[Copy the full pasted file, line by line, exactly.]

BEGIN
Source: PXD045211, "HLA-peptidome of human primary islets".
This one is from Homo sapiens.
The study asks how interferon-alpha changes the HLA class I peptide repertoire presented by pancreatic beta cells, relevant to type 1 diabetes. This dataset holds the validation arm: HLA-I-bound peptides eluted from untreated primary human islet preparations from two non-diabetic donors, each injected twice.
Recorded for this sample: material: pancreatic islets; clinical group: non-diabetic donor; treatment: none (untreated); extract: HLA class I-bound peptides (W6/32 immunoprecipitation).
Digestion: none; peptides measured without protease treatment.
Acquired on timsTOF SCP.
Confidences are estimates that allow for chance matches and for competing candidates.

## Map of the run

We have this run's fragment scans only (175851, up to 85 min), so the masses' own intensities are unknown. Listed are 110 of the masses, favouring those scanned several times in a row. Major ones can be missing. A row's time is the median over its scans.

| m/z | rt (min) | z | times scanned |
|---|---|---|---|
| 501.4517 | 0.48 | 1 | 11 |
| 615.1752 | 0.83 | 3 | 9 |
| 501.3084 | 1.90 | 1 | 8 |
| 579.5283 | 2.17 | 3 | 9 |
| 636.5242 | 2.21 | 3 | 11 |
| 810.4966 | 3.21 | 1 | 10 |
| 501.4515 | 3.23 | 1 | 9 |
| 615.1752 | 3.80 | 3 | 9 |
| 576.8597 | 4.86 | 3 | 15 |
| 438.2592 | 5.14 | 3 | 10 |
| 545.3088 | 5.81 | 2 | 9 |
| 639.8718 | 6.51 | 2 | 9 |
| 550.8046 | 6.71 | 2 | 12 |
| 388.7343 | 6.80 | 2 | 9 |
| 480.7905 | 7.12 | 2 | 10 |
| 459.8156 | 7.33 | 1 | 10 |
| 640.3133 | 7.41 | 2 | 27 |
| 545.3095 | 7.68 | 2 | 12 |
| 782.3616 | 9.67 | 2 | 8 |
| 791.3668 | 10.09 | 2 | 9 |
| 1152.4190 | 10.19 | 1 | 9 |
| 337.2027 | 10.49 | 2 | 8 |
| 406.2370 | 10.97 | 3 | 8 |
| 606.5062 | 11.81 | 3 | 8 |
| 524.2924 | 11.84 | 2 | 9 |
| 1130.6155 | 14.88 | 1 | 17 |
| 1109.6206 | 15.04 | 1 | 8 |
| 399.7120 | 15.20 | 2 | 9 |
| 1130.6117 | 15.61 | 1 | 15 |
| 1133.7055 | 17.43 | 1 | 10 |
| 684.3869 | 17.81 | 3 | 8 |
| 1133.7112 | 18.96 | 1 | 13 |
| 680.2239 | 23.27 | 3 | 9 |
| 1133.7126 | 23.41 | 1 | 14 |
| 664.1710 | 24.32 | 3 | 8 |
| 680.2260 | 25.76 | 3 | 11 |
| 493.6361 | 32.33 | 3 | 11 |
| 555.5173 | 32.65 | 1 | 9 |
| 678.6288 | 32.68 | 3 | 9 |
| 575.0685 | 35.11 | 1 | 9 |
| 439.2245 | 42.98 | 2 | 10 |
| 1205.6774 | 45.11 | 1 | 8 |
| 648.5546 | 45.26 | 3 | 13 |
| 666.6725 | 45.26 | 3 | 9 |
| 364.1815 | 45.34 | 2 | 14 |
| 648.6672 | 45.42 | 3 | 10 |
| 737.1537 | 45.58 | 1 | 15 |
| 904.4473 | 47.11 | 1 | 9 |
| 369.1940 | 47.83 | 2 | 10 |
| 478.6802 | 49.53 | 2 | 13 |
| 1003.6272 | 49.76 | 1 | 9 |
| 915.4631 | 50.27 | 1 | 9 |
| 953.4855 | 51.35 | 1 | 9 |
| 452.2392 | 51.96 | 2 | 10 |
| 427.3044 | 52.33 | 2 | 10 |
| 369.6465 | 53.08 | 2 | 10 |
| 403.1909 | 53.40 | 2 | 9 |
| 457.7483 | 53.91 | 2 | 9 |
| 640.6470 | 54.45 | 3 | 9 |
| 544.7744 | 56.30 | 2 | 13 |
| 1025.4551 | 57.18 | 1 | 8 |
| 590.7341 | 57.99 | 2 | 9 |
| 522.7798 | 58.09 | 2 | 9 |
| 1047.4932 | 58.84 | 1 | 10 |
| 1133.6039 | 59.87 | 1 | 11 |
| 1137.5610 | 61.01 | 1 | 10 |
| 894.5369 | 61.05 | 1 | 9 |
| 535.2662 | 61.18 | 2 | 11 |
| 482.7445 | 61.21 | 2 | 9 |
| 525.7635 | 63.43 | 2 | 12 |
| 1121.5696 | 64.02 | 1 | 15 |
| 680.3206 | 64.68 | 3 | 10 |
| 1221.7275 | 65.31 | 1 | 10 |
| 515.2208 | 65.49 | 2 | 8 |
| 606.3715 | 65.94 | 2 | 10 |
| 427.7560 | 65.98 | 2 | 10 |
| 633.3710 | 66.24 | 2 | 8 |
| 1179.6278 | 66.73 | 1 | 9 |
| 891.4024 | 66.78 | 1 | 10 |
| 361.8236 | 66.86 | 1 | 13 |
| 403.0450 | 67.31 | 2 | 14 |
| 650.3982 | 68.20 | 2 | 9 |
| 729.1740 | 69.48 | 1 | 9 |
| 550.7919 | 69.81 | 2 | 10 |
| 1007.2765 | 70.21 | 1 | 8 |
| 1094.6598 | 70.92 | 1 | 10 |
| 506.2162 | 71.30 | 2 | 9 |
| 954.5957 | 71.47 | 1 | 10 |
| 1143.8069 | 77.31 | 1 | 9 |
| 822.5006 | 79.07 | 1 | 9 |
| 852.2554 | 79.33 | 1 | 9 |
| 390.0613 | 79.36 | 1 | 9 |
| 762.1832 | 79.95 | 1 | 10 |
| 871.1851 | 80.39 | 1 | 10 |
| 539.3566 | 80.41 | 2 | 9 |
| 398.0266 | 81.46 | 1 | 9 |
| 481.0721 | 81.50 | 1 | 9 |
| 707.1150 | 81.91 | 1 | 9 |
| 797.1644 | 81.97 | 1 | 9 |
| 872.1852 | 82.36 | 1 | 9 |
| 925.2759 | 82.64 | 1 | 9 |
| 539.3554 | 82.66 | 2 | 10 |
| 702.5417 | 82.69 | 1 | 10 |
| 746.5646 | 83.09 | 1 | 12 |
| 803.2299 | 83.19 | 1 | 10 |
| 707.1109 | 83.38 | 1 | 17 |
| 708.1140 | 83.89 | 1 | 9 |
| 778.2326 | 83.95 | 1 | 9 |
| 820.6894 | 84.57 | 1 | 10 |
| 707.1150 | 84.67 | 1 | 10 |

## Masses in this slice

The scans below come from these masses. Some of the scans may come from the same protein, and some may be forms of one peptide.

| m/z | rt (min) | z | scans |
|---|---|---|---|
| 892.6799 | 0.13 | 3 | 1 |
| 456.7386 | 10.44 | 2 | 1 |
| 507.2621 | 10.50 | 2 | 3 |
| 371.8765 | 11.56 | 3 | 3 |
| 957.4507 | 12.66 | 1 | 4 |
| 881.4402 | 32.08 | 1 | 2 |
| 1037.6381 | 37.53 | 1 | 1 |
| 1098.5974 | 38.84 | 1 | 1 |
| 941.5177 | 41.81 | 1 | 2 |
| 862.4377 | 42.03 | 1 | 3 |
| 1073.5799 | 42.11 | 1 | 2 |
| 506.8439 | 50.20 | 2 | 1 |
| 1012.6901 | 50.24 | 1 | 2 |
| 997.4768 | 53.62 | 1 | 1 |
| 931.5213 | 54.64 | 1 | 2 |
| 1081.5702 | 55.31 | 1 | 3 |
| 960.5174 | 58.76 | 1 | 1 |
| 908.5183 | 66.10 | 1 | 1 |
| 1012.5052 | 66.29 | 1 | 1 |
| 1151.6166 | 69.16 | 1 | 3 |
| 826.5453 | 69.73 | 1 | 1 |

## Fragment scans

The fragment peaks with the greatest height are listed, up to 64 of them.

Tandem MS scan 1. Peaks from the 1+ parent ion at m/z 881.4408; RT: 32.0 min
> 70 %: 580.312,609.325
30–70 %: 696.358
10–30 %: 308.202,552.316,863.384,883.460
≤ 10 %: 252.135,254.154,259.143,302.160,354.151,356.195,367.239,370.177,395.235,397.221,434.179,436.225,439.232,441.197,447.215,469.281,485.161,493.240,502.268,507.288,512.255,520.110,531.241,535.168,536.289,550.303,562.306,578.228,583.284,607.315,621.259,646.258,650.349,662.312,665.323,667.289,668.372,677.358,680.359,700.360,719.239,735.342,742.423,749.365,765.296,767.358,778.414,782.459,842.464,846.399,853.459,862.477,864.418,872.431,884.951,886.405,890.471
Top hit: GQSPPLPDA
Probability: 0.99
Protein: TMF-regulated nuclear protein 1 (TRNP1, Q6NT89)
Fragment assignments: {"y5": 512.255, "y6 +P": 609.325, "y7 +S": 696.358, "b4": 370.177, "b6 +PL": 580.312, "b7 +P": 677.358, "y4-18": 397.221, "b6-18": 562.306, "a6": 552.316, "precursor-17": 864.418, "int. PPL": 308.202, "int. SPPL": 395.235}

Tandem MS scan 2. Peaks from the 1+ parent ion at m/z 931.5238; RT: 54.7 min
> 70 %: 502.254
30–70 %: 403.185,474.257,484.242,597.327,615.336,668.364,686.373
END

Source: PXD045211, "HLA-peptidome of human primary islets".
This one is from Homo sapiens.
The study asks how interferon-alpha changes the HLA class I peptide repertoire presented by pancreatic beta cells, relevant to type 1 diabetes. This dataset holds the validation arm: HLA-I-bound peptides eluted from untreated primary human islet preparations from two non-diabetic donors, each injected twice.
Recorded for this sample: material: pancreatic islets; clinical group: non-diabetic donor; treatment: none (untreated); extract: HLA class I-bound peptides (W6/32 immunoprecipitation).
Digestion: none; peptides measured without protease treatment.
Acquired on timsTOF SCP.
Confidences are estimates that allow for chance matches and for competing candidates.

## Map of the run

We have this run's fragment scans only (175851, up to 85 min), so the masses' own intensities are unknown. Listed are 110 of the masses, favouring those scanned several times in a row. Major ones can be missing. A row's time is the median over its scans.

| m/z | rt (min) | z | times scanned |
|---|---|---|---|
| 501.4517 | 0.48 | 1 | 11 |
| 615.1752 | 0.83 | 3 | 9 |
| 501.3084 | 1.90 | 1 | 8 |
| 579.5283 | 2.17 | 3 | 9 |
| 636.5242 | 2.21 | 3 | 11 |
| 810.4966 | 3.21 | 1 | 10 |
| 501.4515 | 3.23 | 1 | 9 |
| 615.1752 | 3.80 | 3 | 9 |
| 576.8597 | 4.86 | 3 | 15 |
| 438.2592 | 5.14 | 3 | 10 |
| 545.3088 | 5.81 | 2 | 9 |
| 639.8718 | 6.51 | 2 | 9 |
| 550.8046 | 6.71 | 2 | 12 |
| 388.7343 | 6.80 | 2 | 9 |
| 480.7905 | 7.12 | 2 | 10 |
| 459.8156 | 7.33 | 1 | 10 |
| 640.3133 | 7.41 | 2 | 27 |
| 545.3095 | 7.68 | 2 | 12 |
| 782.3616 | 9.67 | 2 | 8 |
| 791.3668 | 10.09 | 2 | 9 |
| 1152.4190 | 10.19 | 1 | 9 |
| 337.2027 | 10.49 | 2 | 8 |
| 406.2370 | 10.97 | 3 | 8 |
| 606.5062 | 11.81 | 3 | 8 |
| 524.2924 | 11.84 | 2 | 9 |
| 1130.6155 | 14.88 | 1 | 17 |
| 1109.6206 | 15.04 | 1 | 8 |
| 399.7120 | 15.20 | 2 | 9 |
| 1130.6117 | 15.61 | 1 | 15 |
| 1133.7055 | 17.43 | 1 | 10 |
| 684.3869 | 17.81 | 3 | 8 |
| 1133.7112 | 18.96 | 1 | 13 |
| 680.2239 | 23.27 | 3 | 9 |
| 1133.7126 | 23.41 | 1 | 14 |
| 664.1710 | 24.32 | 3 | 8 |
| 680.2260 | 25.76 | 3 | 11 |
| 493.6361 | 32.33 | 3 | 11 |
| 555.5173 | 32.65 | 1 | 9 |
| 678.6288 | 32.68 | 3 | 9 |
| 575.0685 | 35.11 | 1 | 9 |
| 439.2245 | 42.98 | 2 | 10 |
| 1205.6774 | 45.11 | 1 | 8 |
| 648.5546 | 45.26 | 3 | 13 |
| 666.6725 | 45.26 | 3 | 9 |
| 364.1815 | 45.34 | 2 | 14 |
| 648.6672 | 45.42 | 3 | 10 |
| 737.1537 | 45.58 | 1 | 15 |
| 904.4473 | 47.11 | 1 | 9 |
| 369.1940 | 47.83 | 2 | 10 |
| 478.6802 | 49.53 | 2 | 13 |
| 1003.6272 | 49.76 | 1 | 9 |
| 915.4631 | 50.27 | 1 | 9 |
| 953.4855 | 51.35 | 1 | 9 |
| 452.2392 | 51.96 | 2 | 10 |
| 427.3044 | 52.33 | 2 | 10 |
| 369.6465 | 53.08 | 2 | 10 |
| 403.1909 | 53.40 | 2 | 9 |
| 457.7483 | 53.91 | 2 | 9 |
| 640.6470 | 54.45 | 3 | 9 |
| 544.7744 | 56.30 | 2 | 13 |
| 1025.4551 | 57.18 | 1 | 8 |
| 590.7341 | 57.99 | 2 | 9 |
| 522.7798 | 58.09 | 2 | 9 |
| 1047.4932 | 58.84 | 1 | 10 |
| 1133.6039 | 59.87 | 1 | 11 |
| 1137.5610 | 61.01 | 1 | 10 |
| 894.5369 | 61.05 | 1 | 9 |
| 535.2662 | 61.18 | 2 | 11 |
| 482.7445 | 61.21 | 2 | 9 |
| 525.7635 | 63.43 | 2 | 12 |
| 1121.5696 | 64.02 | 1 | 15 |
| 680.3206 | 64.68 | 3 | 10 |
| 1221.7275 | 65.31 | 1 | 10 |
| 515.2208 | 65.49 | 2 | 8 |
| 606.3715 | 65.94 | 2 | 10 |
| 427.7560 | 65.98 | 2 | 10 |
| 633.3710 | 66.24 | 2 | 8 |
| 1179.6278 | 66.73 | 1 | 9 |
| 891.4024 | 66.78 | 1 | 10 |
| 361.8236 | 66.86 | 1 | 13 |
| 403.0450 | 67.31 | 2 | 14 |
| 650.3982 | 68.20 | 2 | 9 |
| 729.1740 | 69.48 | 1 | 9 |
| 550.7919 | 69.81 | 2 | 10 |
| 1007.2765 | 70.21 | 1 | 8 |
| 1094.6598 | 70.92 | 1 | 10 |
| 506.2162 | 71.30 | 2 | 9 |
| 954.5957 | 71.47 | 1 | 10 |
| 1143.8069 | 77.31 | 1 | 9 |
| 822.5006 | 79.07 | 1 | 9 |
| 852.2554 | 79.33 | 1 | 9 |
| 390.0613 | 79.36 | 1 | 9 |
| 762.1832 | 79.95 | 1 | 10 |
| 871.1851 | 80.39 | 1 | 10 |
| 539.3566 | 80.41 | 2 | 9 |
| 398.0266 | 81.46 | 1 | 9 |
| 481.0721 | 81.50 | 1 | 9 |
| 707.1150 | 81.91 | 1 | 9 |
| 797.1644 | 81.97 | 1 | 9 |
| 872.1852 | 82.36 | 1 | 9 |
| 925.2759 | 82.64 | 1 | 9 |
| 539.3554 | 82.66 | 2 | 10 |
| 702.5417 | 82.69 | 1 | 10 |
| 746.5646 | 83.09 | 1 | 12 |
| 803.2299 | 83.19 | 1 | 10 |
| 707.1109 | 83.38 | 1 | 17 |
| 708.1140 | 83.89 | 1 | 9 |
| 778.2326 | 83.95 | 1 | 9 |
| 820.6894 | 84.57 | 1 | 10 |
| 707.1150 | 84.67 | 1 | 10 |

## Masses in this slice

The scans below come from these masses. Some of the scans may come from the same protein, and some may be forms of one peptide.

| m/z | rt (min) | z | scans |
|---|---|---|---|
| 892.6799 | 0.13 | 3 | 1 |
| 456.7386 | 10.44 | 2 | 1 |
| 507.2621 | 10.50 | 2 | 3 |
| 371.8765 | 11.56 | 3 | 3 |
| 957.4507 | 12.66 | 1 | 4 |
| 881.4402 | 32.08 | 1 | 2 |
| 1037.6381 | 37.53 | 1 | 1 |
| 1098.5974 | 38.84 | 1 | 1 |
| 941.5177 | 41.81 | 1 | 2 |
| 862.4377 | 42.03 | 1 | 3 |
| 1073.5799 | 42.11 | 1 | 2 |
| 506.8439 | 50.20 | 2 | 1 |
| 1012.6901 | 50.24 | 1 | 2 |
| 997.4768 | 53.62 | 1 | 1 |
| 931.5213 | 54.64 | 1 | 2 |
| 1081.5702 | 55.31 | 1 | 3 |
| 960.5174 | 58.76 | 1 | 1 |
| 908.5183 | 66.10 | 1 | 1 |
| 1012.5052 | 66.29 | 1 | 1 |
| 1151.6166 | 69.16 | 1 | 3 |
| 826.5453 | 69.73 | 1 | 1 |

## Fragment scans

The fragment peaks with the greatest height are listed, up to 64 of them.

Tandem MS scan 1. Peaks from the 1+ parent ion at m/z 881.4408; RT: 32.0 min
> 70 %: 580.312,609.325
30–70 %: 696.358
10–30 %: 308.202,552.316,863.384,883.460
≤ 10 %: 252.135,254.154,259.143,302.160,354.151,356.195,367.239,370.177,395.235,397.221,434.179,436.225,439.232,441.197,447.215,469.281,485.161,493.240,502.268,507.288,512.255,520.110,531.241,535.168,536.289,550.303,562.306,578.228,583.284,607.315,621.259,646.258,650.349,662.312,665.323,667.289,668.372,677.358,680.359,700.360,719.239,735.342,742.423,749.365,765.296,767.358,778.414,782.459,842.464,846.399,853.459,862.477,864.418,872.431,884.951,886.405,890.471
Top hit: GQSPPLPDA
Probability: 0.99
Protein: TMF-regulated nuclear protein 1 (TRNP1, Q6NT89)
Fragment assignments: {"y5": 512.255, "y6 +P": 609.325, "y7 +S": 696.358, "b4": 370.177, "b6 +PL": 580.312, "b7 +P": 677.358, "y4-18": 397.221, "b6-18": 562.306, "a6": 552.316, "precursor-17": 864.418, "int. PPL": 308.202, "int. SPPL": 395.235}

Tandem MS scan 2. Peaks from the 1+ parent ion at m/z 931.5238; RT: 54.7 min
> 70 %: 502.254
30–70 %: 403.185,474.257,484.242,597.327,615.336,668.364,686.373